The plan to build a 36-story apartment tower on a patch of downtown Tampa riverfront goes Monday to the board of trustees of the David A. Straz Jr. Center for the Performing Arts. This is an opportunity for civic leaders to speak clearly about why this project would be bad for the Straz, bad for the library next door, bad for downtown and bad for the public.
Developers want to build 380 apartments and retail space on a sliver of land overlooking the Hillsborough River that's now occupied by an intersection and flower beds. The Tampa City Council must approve several variances, the most significant of which would allow the tower to be three times as tall as the 120-foot height limit downtown. The council postponed consideration in May over concerns about the tower's impact to the Straz, area traffic and access to the river. The Straz board does not have veto power, but its trustees are major political and civic players, and its position will carry great weight when the council reconsiders the project in August.
Up till now, attention has focused on whether the tower would force the removal of two skywalks that lead from the Poe garage to the library and the Straz. The developers tweaked their plans to keep the elevated walkways — but that is a hollow victory, because the city simply got back what it already has. And the walkways were never the big concern, anyway.
The tower would isolate the Straz from the remainder of the arts district, including Curtis Hixon Waterfront Park, walling off sight lines to the river and creating an unwelcome feel in the very area the city has spent tens of millions of tax dollars to foster as open, public space. While the money generated from selling the traffic median would help redesign the streets, having a tower plunked down between the garage and Straz's arrivals court would simply exchange one traffic problem for another.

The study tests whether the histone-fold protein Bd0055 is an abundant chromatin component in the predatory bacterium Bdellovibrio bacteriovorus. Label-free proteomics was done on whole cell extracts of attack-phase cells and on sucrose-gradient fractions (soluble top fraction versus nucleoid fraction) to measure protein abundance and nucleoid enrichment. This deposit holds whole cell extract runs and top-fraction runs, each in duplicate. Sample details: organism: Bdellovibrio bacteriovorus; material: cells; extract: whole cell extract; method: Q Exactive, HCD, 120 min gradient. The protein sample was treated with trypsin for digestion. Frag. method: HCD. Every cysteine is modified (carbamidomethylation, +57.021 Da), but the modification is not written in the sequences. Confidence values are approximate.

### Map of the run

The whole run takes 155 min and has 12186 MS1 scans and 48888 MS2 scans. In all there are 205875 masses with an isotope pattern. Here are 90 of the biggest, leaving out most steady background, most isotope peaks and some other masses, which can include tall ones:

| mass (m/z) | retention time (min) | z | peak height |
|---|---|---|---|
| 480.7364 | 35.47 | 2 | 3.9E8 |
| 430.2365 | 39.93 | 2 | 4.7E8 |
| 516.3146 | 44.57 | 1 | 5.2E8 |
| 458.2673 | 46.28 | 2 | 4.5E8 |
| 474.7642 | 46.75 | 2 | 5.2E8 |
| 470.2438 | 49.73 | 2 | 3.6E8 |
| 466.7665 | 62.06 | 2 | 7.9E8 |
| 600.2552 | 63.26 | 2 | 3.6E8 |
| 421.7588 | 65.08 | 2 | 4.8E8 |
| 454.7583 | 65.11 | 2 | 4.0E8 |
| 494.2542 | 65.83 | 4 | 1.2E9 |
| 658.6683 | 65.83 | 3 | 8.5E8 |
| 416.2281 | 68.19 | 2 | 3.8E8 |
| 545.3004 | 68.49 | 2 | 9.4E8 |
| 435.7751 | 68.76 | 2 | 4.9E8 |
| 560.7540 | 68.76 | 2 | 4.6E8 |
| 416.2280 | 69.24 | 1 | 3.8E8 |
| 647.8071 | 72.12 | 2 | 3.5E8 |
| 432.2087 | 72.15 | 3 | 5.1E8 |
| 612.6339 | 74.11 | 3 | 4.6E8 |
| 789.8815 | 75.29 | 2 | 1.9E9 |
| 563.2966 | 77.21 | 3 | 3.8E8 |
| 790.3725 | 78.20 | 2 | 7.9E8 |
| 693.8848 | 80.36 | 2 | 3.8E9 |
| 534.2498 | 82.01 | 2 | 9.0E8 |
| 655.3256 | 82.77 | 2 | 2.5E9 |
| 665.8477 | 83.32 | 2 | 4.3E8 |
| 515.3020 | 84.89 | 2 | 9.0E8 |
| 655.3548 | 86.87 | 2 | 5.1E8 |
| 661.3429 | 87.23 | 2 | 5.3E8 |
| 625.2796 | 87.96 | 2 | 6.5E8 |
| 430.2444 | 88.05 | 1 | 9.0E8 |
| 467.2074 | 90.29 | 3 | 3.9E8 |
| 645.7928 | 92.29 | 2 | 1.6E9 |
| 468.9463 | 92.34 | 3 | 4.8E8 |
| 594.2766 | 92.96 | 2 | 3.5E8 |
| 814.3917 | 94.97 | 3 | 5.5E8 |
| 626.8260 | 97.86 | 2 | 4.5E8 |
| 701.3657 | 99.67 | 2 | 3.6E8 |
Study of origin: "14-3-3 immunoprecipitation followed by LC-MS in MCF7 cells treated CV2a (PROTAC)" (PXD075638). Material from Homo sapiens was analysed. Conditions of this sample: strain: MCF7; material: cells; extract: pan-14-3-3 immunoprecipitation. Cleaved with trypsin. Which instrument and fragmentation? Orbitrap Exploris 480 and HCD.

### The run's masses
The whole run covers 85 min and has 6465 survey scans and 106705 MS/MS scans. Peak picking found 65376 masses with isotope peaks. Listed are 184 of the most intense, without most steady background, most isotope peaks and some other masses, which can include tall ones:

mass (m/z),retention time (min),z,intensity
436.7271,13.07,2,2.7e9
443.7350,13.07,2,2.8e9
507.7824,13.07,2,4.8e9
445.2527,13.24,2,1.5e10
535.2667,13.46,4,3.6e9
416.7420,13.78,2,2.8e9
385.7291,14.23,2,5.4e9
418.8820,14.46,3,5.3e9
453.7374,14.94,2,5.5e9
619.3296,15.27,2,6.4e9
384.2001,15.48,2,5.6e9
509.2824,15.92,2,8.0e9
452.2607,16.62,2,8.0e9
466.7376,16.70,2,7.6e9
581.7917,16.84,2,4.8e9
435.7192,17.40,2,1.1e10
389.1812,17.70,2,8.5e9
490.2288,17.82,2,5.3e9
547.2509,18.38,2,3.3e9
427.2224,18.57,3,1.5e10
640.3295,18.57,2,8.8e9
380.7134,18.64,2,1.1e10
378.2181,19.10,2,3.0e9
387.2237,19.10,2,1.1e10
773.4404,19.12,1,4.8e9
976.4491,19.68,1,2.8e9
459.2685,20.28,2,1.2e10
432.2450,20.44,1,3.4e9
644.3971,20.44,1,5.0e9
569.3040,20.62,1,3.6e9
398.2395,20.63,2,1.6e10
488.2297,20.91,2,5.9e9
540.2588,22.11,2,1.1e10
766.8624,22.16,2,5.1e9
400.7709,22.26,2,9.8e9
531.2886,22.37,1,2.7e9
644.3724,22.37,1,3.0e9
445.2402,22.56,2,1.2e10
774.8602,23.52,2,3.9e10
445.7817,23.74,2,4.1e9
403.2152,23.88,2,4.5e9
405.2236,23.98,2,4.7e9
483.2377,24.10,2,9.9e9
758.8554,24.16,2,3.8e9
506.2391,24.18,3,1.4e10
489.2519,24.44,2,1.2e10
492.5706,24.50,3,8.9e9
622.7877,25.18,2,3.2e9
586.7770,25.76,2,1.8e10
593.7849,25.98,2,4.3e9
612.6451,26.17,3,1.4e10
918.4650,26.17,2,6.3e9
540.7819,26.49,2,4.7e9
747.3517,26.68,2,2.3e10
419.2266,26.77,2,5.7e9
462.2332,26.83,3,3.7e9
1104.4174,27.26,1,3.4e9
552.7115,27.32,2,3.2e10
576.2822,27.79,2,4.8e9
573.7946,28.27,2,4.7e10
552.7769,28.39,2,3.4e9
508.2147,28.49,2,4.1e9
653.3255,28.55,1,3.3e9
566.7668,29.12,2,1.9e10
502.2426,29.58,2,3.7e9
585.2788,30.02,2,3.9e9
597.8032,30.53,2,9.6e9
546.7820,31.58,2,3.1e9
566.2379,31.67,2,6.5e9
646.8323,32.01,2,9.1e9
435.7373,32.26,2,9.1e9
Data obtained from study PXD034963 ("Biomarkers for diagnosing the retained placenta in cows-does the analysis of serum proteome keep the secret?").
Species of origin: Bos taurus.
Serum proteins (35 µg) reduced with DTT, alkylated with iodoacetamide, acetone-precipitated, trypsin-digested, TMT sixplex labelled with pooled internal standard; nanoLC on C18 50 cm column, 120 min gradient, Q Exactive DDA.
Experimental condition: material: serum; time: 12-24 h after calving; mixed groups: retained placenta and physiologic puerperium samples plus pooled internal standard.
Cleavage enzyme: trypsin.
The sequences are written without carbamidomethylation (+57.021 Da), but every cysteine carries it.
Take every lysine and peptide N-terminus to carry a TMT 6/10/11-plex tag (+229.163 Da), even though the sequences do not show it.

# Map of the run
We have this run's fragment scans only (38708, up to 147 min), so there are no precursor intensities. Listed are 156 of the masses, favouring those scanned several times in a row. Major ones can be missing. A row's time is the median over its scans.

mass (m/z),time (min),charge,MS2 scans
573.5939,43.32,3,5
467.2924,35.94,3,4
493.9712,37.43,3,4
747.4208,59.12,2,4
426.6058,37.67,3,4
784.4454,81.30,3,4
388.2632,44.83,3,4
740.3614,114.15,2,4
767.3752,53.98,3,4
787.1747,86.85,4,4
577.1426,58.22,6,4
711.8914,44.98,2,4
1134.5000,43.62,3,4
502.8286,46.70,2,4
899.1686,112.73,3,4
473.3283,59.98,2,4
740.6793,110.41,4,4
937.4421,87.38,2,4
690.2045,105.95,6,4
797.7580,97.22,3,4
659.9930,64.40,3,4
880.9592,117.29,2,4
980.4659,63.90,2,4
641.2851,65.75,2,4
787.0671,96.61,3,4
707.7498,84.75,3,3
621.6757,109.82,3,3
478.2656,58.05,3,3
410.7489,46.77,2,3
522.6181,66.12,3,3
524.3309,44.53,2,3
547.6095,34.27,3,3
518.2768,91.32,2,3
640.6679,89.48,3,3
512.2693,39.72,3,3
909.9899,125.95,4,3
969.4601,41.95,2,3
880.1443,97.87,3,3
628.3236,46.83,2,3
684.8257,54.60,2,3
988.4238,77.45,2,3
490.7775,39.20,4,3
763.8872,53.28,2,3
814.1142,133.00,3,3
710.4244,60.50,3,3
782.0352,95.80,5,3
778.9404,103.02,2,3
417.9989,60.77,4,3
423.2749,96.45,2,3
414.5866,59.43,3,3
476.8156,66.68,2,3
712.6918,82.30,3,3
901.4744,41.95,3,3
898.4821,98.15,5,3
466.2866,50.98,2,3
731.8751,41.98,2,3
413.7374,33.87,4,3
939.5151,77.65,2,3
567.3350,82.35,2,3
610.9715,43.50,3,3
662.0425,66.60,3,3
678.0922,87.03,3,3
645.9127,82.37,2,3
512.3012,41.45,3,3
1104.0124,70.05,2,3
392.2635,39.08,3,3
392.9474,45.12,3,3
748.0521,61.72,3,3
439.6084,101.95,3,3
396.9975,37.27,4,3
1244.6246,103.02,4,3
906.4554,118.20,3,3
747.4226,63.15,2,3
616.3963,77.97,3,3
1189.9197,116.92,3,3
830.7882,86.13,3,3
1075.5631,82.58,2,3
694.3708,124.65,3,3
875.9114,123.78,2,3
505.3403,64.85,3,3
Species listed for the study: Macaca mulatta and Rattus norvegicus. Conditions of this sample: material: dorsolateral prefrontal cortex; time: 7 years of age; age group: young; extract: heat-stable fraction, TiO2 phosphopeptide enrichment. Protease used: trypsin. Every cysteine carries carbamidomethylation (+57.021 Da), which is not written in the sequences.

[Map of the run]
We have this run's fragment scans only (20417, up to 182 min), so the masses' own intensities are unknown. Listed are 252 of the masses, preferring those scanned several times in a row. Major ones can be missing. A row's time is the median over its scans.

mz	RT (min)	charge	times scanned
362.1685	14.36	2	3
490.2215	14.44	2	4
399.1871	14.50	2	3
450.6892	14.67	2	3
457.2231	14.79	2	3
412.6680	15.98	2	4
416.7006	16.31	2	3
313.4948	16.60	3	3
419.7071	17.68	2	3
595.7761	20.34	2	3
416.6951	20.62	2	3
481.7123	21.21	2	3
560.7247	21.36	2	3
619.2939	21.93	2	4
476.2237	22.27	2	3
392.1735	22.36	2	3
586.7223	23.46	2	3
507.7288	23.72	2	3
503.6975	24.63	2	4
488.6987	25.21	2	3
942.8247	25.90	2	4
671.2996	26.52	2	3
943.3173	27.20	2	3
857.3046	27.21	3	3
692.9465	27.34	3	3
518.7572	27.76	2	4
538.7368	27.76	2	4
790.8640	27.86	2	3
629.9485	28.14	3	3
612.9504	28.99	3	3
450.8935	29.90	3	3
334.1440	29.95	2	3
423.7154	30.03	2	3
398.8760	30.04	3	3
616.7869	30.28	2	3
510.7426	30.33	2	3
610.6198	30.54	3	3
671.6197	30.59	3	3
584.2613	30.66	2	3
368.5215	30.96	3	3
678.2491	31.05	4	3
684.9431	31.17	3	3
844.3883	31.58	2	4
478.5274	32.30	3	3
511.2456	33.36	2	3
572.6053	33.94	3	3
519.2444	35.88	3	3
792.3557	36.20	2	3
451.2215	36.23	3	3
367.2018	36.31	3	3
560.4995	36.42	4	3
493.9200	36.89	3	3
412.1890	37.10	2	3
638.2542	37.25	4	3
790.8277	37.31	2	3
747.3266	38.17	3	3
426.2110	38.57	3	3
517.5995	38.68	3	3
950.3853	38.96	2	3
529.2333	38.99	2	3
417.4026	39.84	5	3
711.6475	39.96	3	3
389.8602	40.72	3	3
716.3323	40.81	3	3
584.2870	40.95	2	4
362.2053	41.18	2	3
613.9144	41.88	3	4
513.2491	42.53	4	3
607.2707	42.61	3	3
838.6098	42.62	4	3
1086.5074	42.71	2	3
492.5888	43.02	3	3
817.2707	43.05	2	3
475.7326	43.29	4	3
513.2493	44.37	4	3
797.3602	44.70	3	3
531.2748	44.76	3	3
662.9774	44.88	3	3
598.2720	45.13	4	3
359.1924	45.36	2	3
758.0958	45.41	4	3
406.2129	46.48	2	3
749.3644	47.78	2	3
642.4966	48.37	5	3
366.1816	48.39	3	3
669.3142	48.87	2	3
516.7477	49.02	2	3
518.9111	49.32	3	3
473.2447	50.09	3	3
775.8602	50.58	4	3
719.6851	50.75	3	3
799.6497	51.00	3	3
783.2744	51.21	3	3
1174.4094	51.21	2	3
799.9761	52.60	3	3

Trustees need to imagine what this impact would mean over the next 40 or 50 years. What is the logic of improving the arrivals area only to clog the site for the foreseeable future with a tower that overwhelms the Straz? And the project all but dooms the main library next door from modernizing and playing a more vibrant role as a destination in the arts district. This is too high a price to pay for reconfiguring Tyler and Cass streets for two-way traffic. That job is a safety imperative that the city has an obligation to address anyway.
There is no easy compromise, since the developers are trying to jam a square peg into a round hole. But as trustees of a city-owned performing arts center, members of the Straz board have a public responsibility to think through the implications of this project over the long term. A tower that hems in the Straz and the library, that looms over the river and that further restricts public space in the arts district — while adding vehicular traffic to the same overbuilt area — works against everything the city has achieved over the past decade to make downtown more livable. The Straz board should add its voice in opposing a project that needs to find a new location.